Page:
New listings were down for the first two months of 2017 and then suddenly in late March the number of homes listed for sale increased by roughly 50% for three weeks in a row – and then, after a brief dip the week of Easter, were back up over 80%. It’s tough to say for certain why the number of new listings surged, but one explanation is that many owners tried to time the market: they saw the rapid increase in prices and decided to list their houses for sale before the province introduced new measures to cool the housing market in April.
When looking at the demand for houses, there was a big spike in sales in late March thanks to the surge in new inventory that came on the market which offered some relief for buyers, but by the second half of April, sales were down 20% year over year and we can see that every week that passed sales kept falling further until they were down by more than 40% in June.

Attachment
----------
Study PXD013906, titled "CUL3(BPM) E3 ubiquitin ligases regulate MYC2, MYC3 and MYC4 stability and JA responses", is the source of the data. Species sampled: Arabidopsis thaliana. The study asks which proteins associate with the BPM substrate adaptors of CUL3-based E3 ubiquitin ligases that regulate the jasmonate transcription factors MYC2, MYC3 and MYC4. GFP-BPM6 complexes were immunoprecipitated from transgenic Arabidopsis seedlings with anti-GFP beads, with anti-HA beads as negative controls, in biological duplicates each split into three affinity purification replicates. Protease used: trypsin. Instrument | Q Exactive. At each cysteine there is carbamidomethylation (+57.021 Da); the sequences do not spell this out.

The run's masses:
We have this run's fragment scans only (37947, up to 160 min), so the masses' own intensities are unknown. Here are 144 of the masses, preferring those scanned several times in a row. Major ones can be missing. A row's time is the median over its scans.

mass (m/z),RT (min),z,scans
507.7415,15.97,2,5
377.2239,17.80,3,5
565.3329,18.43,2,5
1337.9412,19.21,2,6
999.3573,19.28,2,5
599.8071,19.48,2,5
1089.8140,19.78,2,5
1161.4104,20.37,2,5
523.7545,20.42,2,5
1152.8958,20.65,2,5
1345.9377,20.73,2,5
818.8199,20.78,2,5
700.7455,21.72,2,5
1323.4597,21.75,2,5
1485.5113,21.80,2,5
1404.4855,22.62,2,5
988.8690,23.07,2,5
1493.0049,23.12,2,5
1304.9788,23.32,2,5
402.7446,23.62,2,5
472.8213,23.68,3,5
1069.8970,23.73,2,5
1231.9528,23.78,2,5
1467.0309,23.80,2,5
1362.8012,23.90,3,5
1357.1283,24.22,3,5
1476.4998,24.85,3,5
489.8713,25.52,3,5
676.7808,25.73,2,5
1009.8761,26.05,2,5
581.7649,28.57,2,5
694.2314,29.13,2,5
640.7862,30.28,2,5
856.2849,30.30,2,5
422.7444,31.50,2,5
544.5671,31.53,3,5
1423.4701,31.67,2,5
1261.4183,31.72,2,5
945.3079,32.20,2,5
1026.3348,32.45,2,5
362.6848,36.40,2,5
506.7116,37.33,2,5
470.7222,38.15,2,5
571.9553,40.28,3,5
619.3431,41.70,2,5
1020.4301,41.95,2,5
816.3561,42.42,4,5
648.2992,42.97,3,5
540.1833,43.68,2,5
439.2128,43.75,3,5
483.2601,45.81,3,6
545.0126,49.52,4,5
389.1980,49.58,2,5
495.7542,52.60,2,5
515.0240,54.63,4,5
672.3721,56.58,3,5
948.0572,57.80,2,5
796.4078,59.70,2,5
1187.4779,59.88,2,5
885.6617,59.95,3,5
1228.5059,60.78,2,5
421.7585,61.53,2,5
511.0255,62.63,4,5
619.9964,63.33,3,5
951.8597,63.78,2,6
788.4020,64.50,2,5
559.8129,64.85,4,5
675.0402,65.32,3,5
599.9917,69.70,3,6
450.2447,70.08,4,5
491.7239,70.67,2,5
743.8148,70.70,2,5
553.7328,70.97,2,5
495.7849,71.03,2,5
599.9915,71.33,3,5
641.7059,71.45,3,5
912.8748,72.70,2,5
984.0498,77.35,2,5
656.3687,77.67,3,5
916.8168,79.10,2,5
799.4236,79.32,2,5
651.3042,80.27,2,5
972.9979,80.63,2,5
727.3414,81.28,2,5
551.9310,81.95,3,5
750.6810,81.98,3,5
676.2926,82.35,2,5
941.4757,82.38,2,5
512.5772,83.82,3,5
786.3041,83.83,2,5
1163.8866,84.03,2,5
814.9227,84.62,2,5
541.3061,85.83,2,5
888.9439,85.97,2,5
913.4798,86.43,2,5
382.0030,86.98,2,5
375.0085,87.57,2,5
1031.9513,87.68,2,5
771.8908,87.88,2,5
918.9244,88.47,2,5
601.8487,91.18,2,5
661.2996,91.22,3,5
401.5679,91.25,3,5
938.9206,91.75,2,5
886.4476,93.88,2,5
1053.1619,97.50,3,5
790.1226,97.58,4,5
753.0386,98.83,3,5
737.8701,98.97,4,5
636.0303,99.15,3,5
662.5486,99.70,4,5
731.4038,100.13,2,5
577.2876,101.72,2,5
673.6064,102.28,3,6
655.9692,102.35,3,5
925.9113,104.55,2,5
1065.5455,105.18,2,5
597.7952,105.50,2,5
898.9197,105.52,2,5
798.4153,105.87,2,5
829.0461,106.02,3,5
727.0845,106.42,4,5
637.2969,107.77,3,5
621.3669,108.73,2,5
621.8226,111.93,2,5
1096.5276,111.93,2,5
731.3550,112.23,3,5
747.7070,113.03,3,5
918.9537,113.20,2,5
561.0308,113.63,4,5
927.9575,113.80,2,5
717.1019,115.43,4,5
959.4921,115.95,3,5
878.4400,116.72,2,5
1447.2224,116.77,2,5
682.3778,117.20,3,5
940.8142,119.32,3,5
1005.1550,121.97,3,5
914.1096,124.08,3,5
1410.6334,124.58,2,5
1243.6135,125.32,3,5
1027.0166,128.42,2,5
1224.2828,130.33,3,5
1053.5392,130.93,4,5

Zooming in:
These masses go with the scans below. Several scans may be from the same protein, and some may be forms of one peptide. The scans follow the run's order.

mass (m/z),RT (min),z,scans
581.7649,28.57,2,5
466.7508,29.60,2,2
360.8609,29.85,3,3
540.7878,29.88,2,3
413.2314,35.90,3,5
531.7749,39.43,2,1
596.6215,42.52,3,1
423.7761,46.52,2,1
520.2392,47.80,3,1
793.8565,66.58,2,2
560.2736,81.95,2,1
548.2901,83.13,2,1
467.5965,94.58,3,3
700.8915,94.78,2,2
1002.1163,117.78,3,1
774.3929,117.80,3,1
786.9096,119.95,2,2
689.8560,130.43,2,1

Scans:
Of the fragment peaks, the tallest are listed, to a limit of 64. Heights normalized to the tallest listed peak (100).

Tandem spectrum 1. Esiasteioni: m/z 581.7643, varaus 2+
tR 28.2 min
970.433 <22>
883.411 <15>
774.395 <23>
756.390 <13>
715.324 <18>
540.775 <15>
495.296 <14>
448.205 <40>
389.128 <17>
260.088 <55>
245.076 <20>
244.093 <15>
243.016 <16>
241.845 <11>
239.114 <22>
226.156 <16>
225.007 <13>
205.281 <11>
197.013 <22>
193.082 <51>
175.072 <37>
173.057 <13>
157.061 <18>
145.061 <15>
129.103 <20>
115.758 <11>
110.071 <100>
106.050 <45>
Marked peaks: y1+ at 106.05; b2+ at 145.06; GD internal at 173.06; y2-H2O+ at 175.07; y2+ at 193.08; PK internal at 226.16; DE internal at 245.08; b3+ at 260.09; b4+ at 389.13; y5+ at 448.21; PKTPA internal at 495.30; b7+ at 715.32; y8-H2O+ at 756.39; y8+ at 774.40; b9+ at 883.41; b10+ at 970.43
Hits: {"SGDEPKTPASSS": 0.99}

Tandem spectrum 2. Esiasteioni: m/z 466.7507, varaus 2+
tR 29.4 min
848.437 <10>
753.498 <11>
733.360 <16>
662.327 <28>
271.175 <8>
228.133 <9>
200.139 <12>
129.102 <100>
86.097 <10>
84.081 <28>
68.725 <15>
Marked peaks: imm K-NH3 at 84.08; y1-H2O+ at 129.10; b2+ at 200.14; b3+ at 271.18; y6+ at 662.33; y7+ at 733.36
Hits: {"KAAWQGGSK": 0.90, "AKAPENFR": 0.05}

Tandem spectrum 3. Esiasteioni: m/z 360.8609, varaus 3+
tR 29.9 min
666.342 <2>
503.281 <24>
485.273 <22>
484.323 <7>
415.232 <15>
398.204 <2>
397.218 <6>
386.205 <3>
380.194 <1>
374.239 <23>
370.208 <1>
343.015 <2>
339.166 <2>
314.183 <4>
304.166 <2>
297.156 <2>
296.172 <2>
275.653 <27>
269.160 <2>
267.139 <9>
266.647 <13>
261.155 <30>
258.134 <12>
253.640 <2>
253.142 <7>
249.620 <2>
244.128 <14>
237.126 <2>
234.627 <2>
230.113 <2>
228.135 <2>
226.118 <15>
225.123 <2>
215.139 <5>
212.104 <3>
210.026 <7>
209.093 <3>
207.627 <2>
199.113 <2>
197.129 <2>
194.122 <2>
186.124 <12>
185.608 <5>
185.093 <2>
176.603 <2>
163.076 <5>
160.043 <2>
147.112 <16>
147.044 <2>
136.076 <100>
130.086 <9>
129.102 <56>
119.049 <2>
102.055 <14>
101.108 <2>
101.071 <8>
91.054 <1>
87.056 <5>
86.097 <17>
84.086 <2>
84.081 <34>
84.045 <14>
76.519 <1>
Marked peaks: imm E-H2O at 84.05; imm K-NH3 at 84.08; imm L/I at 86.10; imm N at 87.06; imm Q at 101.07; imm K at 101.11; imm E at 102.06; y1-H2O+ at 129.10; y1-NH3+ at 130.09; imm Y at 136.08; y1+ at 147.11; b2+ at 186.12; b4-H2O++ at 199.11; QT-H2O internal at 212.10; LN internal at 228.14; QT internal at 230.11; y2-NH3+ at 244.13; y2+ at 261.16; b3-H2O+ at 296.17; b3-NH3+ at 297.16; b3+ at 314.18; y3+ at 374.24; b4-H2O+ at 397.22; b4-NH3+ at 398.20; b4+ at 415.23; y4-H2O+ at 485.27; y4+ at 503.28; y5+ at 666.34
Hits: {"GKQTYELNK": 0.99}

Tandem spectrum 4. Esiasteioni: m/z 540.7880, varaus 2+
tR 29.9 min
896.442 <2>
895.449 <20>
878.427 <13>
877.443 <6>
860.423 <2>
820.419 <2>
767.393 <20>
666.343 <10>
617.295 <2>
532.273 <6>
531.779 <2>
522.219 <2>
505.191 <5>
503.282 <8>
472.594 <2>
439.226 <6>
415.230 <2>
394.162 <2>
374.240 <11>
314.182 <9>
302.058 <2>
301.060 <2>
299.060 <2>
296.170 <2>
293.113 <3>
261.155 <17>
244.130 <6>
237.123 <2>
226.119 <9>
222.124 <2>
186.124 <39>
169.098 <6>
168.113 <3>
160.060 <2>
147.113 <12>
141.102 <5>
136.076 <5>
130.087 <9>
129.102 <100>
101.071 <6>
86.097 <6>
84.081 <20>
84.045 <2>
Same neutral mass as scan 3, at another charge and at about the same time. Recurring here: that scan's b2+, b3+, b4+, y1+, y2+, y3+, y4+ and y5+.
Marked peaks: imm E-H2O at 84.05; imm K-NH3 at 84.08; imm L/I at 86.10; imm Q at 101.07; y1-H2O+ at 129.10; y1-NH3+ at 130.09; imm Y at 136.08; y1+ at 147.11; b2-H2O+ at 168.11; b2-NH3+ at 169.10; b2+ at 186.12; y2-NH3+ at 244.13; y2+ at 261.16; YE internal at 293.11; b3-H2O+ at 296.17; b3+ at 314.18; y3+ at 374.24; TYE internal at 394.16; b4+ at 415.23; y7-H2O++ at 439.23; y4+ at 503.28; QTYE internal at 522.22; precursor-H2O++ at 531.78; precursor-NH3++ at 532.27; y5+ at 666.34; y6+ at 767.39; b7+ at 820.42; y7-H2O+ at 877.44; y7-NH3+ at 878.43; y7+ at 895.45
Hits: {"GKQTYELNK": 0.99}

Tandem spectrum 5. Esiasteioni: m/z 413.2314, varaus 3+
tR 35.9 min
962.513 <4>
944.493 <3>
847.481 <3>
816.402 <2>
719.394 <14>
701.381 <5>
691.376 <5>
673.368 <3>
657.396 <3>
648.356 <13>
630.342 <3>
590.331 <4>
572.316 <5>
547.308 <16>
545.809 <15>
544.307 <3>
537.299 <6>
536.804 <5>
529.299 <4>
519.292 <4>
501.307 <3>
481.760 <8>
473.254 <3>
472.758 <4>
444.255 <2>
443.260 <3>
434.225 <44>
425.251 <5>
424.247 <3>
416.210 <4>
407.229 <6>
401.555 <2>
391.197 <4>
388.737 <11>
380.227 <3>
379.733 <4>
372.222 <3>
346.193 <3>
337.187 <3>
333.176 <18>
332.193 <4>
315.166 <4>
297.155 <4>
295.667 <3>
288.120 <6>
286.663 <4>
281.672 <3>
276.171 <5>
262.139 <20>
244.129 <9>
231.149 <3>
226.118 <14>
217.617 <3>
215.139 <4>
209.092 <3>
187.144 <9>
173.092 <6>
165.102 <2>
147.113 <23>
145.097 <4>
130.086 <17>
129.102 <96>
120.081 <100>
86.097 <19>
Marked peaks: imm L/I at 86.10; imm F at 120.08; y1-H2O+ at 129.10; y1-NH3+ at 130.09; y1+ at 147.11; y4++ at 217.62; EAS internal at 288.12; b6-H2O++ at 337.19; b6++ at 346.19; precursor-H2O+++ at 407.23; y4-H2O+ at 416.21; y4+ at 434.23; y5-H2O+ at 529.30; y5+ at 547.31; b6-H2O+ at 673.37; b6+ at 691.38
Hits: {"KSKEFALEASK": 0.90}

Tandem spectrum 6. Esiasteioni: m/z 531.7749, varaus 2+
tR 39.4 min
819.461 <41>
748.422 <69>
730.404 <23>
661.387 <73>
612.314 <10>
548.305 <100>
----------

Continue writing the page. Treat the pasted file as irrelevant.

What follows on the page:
So how could this information have helped buyers and sellers last year?
It was impossible to predict in April that prices would fall 20% in just four months, but we could see that the market had turned and was rapidly turning into a buyer's market. It was as if the real estate market was suddenly slamming on the breaks, a big shift from the rising and competitive market we had seen six weeks earlier.
This meant that if buyers also had a home to sell they would be listing their house in a market that was progressively getting worse for sellers.